Writer: Igor Fishman
Next only to dead wives, doomed love triangles, abusive parents, and being “the chosen one,” precocious, quirky children might be the single most annoying and commonly relied-on narrative cliche commercial cinema has to offer. They’re usually paired with a grumpy adult for any given number of contrived reasons — one who may at one point openly verbalize their dislike of youngsters, depending on how hacky the screenplay is — where, upon spending a little forced quality time together, surprise surprise, each party learns a little something about life and themselves along the way, with a key emphasis placed on the curmudgeon’s outward nastiness being sanded down via the feels. Mike Mills’ C’mon C’mon is yet another rendition of this tired premise, though this one doesn’t even really try to construct much internal drama within its scenario. If anything, it largely plays like a “cute” story one parent would tell that absolutely nobody else in the office gives a shit about/has the courage to outright tell them to shut up about. Radio journalist Johnny (Joaquin Phoenix), a generally nice enough guy, volunteers to look after his estranged sister’s son Jesse (Woody Norman), who blasts Wagner in his free time and enjoys role-playing as an orphan — ya know, the type of kid who could only feasibly exist in works of pure fiction, usually written by people who’ve never actually raised one — where the two end up embarking on a cross-country journey of self-discovery, heartbreak, and blah, blah; you get the basic hackneyed idea.
Triteness, here, is Mills go-to engagement strategy with the material, as you don’t get one, but two different moments where Johnny loses Jesse in a public setting — all for them to kiss and make-up one scene later, possibly for fear of repelling viewers with the uncomfortable truth that child-rearing isn’t a pleasant experience — which is just one of many predictable, often calculated emotional beats and tactics in a film that feels like an extended list of them (including the use of bland digital black-and-white photography that’s clearly aiming for some Manhattan-esque poeticism). To counterbalance these blatantly deliberate narrative and formal strategies, there’s a rather laborious framing device thrown in involving real-life minors being interviewed about their futures, all for a documentary Johnny is working on; in practical terms, it’s the central reason why he and Jesse traverse across most of the United States for a bulk of the runtime. And while there’s an evident charm to seeing, say, Detroit adolescents rebuking popular media narratives about their hometown being some crime-infested hellhole, it plays like a last-ditch effort at inserting authenticity into a project that’s decidedly lacking in any, where the actual issues of today’s youth feel entirely disconnected from the supposed struggles presented here.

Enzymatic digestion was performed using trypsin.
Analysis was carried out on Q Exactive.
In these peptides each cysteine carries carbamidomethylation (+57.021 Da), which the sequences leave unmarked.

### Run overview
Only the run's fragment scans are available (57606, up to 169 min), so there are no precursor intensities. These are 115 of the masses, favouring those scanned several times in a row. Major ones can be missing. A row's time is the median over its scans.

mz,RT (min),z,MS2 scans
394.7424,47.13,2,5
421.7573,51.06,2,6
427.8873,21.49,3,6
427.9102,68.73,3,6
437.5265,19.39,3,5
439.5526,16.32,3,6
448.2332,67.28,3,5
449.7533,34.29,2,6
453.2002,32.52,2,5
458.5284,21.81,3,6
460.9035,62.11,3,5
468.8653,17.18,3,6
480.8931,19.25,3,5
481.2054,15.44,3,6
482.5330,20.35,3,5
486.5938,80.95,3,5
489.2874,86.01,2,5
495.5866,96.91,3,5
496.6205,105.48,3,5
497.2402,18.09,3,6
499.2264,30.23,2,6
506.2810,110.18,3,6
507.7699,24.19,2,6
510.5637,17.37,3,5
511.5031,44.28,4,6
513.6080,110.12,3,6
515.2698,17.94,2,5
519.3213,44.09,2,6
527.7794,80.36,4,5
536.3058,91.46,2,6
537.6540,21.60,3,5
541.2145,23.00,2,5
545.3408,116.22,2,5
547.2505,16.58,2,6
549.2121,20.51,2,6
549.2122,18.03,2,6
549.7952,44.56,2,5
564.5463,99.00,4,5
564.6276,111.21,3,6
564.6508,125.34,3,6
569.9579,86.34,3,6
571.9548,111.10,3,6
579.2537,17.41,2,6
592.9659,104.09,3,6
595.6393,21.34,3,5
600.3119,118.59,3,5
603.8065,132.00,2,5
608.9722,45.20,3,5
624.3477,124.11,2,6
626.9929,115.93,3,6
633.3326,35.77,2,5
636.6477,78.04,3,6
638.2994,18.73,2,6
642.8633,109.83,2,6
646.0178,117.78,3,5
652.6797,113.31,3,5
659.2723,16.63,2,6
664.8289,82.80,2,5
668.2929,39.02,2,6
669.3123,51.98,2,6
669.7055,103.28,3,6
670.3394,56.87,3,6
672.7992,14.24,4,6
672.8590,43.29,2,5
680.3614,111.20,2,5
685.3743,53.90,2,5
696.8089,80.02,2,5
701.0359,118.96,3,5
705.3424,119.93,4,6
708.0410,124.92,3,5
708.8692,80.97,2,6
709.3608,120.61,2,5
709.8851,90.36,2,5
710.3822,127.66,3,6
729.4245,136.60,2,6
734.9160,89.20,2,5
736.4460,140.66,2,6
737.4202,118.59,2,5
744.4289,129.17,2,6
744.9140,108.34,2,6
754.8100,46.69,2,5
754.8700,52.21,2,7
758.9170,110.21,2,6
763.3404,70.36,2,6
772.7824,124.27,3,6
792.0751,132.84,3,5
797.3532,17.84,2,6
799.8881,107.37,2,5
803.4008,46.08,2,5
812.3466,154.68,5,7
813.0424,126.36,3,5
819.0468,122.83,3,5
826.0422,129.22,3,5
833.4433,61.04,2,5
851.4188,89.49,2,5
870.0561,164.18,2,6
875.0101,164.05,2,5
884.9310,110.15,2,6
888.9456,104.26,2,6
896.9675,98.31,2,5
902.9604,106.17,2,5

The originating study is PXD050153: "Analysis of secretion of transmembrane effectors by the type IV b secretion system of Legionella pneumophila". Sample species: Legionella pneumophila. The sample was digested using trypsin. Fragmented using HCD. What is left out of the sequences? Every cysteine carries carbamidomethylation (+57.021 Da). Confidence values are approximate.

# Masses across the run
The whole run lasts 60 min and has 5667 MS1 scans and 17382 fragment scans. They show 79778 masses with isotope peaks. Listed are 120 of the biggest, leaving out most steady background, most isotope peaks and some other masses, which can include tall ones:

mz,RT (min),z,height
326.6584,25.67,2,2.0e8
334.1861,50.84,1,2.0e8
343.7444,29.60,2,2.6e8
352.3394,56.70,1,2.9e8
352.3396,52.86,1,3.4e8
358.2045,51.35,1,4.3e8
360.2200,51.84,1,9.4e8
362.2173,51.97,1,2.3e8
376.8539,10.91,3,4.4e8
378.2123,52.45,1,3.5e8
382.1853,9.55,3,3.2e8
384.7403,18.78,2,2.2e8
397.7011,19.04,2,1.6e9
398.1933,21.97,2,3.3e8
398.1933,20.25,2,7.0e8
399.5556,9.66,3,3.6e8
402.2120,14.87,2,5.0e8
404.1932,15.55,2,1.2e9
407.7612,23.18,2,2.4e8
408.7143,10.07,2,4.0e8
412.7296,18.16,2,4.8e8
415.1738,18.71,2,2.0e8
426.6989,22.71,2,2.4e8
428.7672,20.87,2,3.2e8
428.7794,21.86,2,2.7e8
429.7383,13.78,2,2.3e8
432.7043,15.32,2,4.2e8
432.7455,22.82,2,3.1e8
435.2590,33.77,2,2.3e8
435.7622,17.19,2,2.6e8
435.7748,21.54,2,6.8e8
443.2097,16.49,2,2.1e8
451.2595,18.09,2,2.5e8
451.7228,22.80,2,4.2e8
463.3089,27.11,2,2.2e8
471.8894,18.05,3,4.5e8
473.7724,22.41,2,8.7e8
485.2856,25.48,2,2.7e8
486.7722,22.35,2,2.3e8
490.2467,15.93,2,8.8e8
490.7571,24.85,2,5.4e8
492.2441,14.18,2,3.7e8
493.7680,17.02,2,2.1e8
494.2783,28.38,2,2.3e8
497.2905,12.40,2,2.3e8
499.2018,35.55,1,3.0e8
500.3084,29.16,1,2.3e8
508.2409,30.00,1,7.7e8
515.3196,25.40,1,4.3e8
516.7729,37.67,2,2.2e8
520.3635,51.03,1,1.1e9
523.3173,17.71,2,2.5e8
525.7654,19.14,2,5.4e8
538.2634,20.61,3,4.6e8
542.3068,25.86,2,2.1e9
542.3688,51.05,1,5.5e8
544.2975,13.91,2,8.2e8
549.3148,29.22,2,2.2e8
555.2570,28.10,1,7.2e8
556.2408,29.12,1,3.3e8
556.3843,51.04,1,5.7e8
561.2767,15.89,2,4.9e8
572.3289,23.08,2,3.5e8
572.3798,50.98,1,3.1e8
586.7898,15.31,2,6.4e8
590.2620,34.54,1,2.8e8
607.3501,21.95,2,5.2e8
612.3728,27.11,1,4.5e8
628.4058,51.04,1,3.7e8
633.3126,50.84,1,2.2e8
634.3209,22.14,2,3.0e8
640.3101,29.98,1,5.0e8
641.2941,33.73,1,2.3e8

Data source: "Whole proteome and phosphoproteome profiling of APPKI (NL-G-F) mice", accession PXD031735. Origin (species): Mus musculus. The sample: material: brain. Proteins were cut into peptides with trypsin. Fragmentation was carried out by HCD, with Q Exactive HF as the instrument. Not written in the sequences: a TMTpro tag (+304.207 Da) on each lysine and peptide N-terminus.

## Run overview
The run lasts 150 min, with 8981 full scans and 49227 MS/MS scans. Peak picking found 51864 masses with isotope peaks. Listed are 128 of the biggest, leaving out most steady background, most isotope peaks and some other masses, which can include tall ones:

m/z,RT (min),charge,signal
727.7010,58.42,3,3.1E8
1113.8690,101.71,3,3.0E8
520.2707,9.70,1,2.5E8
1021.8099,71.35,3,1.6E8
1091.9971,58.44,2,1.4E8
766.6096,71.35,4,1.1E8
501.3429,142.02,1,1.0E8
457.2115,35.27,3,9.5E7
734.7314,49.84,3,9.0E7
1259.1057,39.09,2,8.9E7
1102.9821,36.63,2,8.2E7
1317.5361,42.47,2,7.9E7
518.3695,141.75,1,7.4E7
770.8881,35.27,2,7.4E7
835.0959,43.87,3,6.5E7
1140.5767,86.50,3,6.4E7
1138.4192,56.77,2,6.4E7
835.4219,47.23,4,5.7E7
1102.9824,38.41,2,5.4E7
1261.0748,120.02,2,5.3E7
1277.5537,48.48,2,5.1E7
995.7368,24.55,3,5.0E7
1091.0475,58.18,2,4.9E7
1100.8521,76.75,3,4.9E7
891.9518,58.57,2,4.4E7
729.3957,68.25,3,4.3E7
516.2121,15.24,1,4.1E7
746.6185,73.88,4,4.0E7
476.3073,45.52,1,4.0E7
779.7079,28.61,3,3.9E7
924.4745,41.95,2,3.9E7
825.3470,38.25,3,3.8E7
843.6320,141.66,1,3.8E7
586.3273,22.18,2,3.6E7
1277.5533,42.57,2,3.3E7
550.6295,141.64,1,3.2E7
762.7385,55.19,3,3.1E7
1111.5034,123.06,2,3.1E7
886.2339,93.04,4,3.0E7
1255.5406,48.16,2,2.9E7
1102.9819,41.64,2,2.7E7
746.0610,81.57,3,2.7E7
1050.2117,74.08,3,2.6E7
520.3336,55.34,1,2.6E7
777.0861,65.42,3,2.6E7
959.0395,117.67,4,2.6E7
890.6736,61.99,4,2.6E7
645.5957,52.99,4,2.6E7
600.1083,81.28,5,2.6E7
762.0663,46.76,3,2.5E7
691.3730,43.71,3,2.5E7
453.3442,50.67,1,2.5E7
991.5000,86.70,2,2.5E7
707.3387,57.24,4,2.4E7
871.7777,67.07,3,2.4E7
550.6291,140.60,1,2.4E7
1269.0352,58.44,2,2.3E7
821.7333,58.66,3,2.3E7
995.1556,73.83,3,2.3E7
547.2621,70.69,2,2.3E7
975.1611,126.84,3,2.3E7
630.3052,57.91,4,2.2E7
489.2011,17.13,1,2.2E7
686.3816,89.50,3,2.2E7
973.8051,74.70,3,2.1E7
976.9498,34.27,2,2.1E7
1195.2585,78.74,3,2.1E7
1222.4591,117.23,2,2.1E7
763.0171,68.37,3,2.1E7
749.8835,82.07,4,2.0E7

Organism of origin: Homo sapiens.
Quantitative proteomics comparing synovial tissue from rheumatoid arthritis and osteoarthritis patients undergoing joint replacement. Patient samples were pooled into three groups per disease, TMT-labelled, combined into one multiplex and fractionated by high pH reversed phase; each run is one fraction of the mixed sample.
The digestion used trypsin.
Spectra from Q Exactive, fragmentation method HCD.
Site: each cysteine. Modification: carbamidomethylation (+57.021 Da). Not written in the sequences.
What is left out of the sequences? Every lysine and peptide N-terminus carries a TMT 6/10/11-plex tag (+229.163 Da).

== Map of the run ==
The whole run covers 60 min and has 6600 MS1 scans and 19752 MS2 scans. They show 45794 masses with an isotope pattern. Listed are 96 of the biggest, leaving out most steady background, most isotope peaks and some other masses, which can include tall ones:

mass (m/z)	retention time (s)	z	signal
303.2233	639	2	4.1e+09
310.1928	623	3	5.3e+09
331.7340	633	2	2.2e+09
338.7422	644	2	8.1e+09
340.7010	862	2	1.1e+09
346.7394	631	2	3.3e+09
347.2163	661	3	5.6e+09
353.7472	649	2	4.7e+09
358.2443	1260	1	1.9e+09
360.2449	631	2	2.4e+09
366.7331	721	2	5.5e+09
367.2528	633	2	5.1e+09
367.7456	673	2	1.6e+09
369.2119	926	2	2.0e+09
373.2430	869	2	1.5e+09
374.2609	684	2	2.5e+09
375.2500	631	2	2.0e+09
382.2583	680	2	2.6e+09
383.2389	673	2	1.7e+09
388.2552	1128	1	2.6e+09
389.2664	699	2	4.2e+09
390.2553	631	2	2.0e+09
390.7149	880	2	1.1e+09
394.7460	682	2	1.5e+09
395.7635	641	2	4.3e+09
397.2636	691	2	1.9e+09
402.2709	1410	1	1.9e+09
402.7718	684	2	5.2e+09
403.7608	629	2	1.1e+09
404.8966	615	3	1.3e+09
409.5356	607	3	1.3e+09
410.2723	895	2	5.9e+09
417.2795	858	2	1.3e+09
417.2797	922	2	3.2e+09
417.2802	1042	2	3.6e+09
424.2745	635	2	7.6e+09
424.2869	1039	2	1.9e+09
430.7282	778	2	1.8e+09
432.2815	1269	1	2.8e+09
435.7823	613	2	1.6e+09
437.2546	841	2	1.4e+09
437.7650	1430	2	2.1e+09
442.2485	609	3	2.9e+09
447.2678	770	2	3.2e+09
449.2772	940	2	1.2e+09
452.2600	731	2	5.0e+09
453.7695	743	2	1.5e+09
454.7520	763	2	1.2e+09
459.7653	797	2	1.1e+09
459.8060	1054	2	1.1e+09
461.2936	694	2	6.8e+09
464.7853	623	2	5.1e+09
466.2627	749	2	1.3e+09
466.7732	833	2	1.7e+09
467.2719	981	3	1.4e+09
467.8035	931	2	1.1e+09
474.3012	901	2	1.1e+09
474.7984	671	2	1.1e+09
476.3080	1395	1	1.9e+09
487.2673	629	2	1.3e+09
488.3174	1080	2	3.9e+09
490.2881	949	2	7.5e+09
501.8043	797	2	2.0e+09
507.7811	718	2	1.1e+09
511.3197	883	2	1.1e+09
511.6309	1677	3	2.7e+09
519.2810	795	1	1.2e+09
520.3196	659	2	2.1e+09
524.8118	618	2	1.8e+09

Writer: Paul Attard
Jane par Charlotte
Released in 1988, Jane B. par Agnés V. stands as both a major work in the filmography of Agnés Varda and one of the rare essential instances of cinematic celebrity biography. Varda’s film positions the British star/model/actress/singer as both subject and active collaborator with the two using playful, unconventional interview and acting exercise to articulate Birkin’s story and character, avoiding rote, literal-minded explanation. Jane B. par Agnés V. was conceived as a celebration of Birkin as she entered her 40th year on the planet, and now, as she approaches 75, daughter Charlotte Gainsbourg (who just celebrated her 50th birthday) picks up where Varda left off with a new documentary portrait of her mother entitled Jane par Charlotte. Or at least, that’s the idea in theory, but Gainsbourg (making her directorial debut) isn’t really interested in continuing the late Varda’s project beyond the allusion of her title and the basic premise of following Birkin around with a camera.
Jane par Charlotte adopts a very loose structure built around a world concert tour that Birkin was in the midst of pre-pandemic, Gainsbourg’s film initially focusing on her mother’s international celebrity and persistent artistry, before veering into more generalized, slice-of-life content in response to COVID travel restrictions. As Gainsbourg attests to in opening voiceover, this project presents an opportunity for mother and daughter to approach each other as they are unable to in everyday life, the tension between director/subject (and audience) bringing with it a potential to disrupt the rules and boundaries of their dynamic. Alas, not only does Gainsbourg end up ignoring the precedent set by Varda, but she fails to really rise to her own ideals here, never locating a particularly interesting angle from which to address her mother. Which isn’t to say that Jane par Charlotte doesn’t manage some candid moments, especially when it comes to getting Birkin to discuss her fraught relationship with her appearance as she’s aged and the persistent reminders of mortality that pursue her at 74. Death hangs over much of Jane par Charlotte, the fathers of 2 of Birkin’s children having now passed on (first husband John Barry and Charlotte’s father Serge), as well as daughter Kate Barry who left us in 2014, but its Varda’s absence that is felt most here, the film bearing none of her whimsy or imagination. Languidly paced and basically shapeless (a hasty voiceover at the end wraps the film up on a graceless note), Jane par Charlotte appears to have been a therapeutic exercise for this mother-daughter duo, but not so engaging for the rest of us.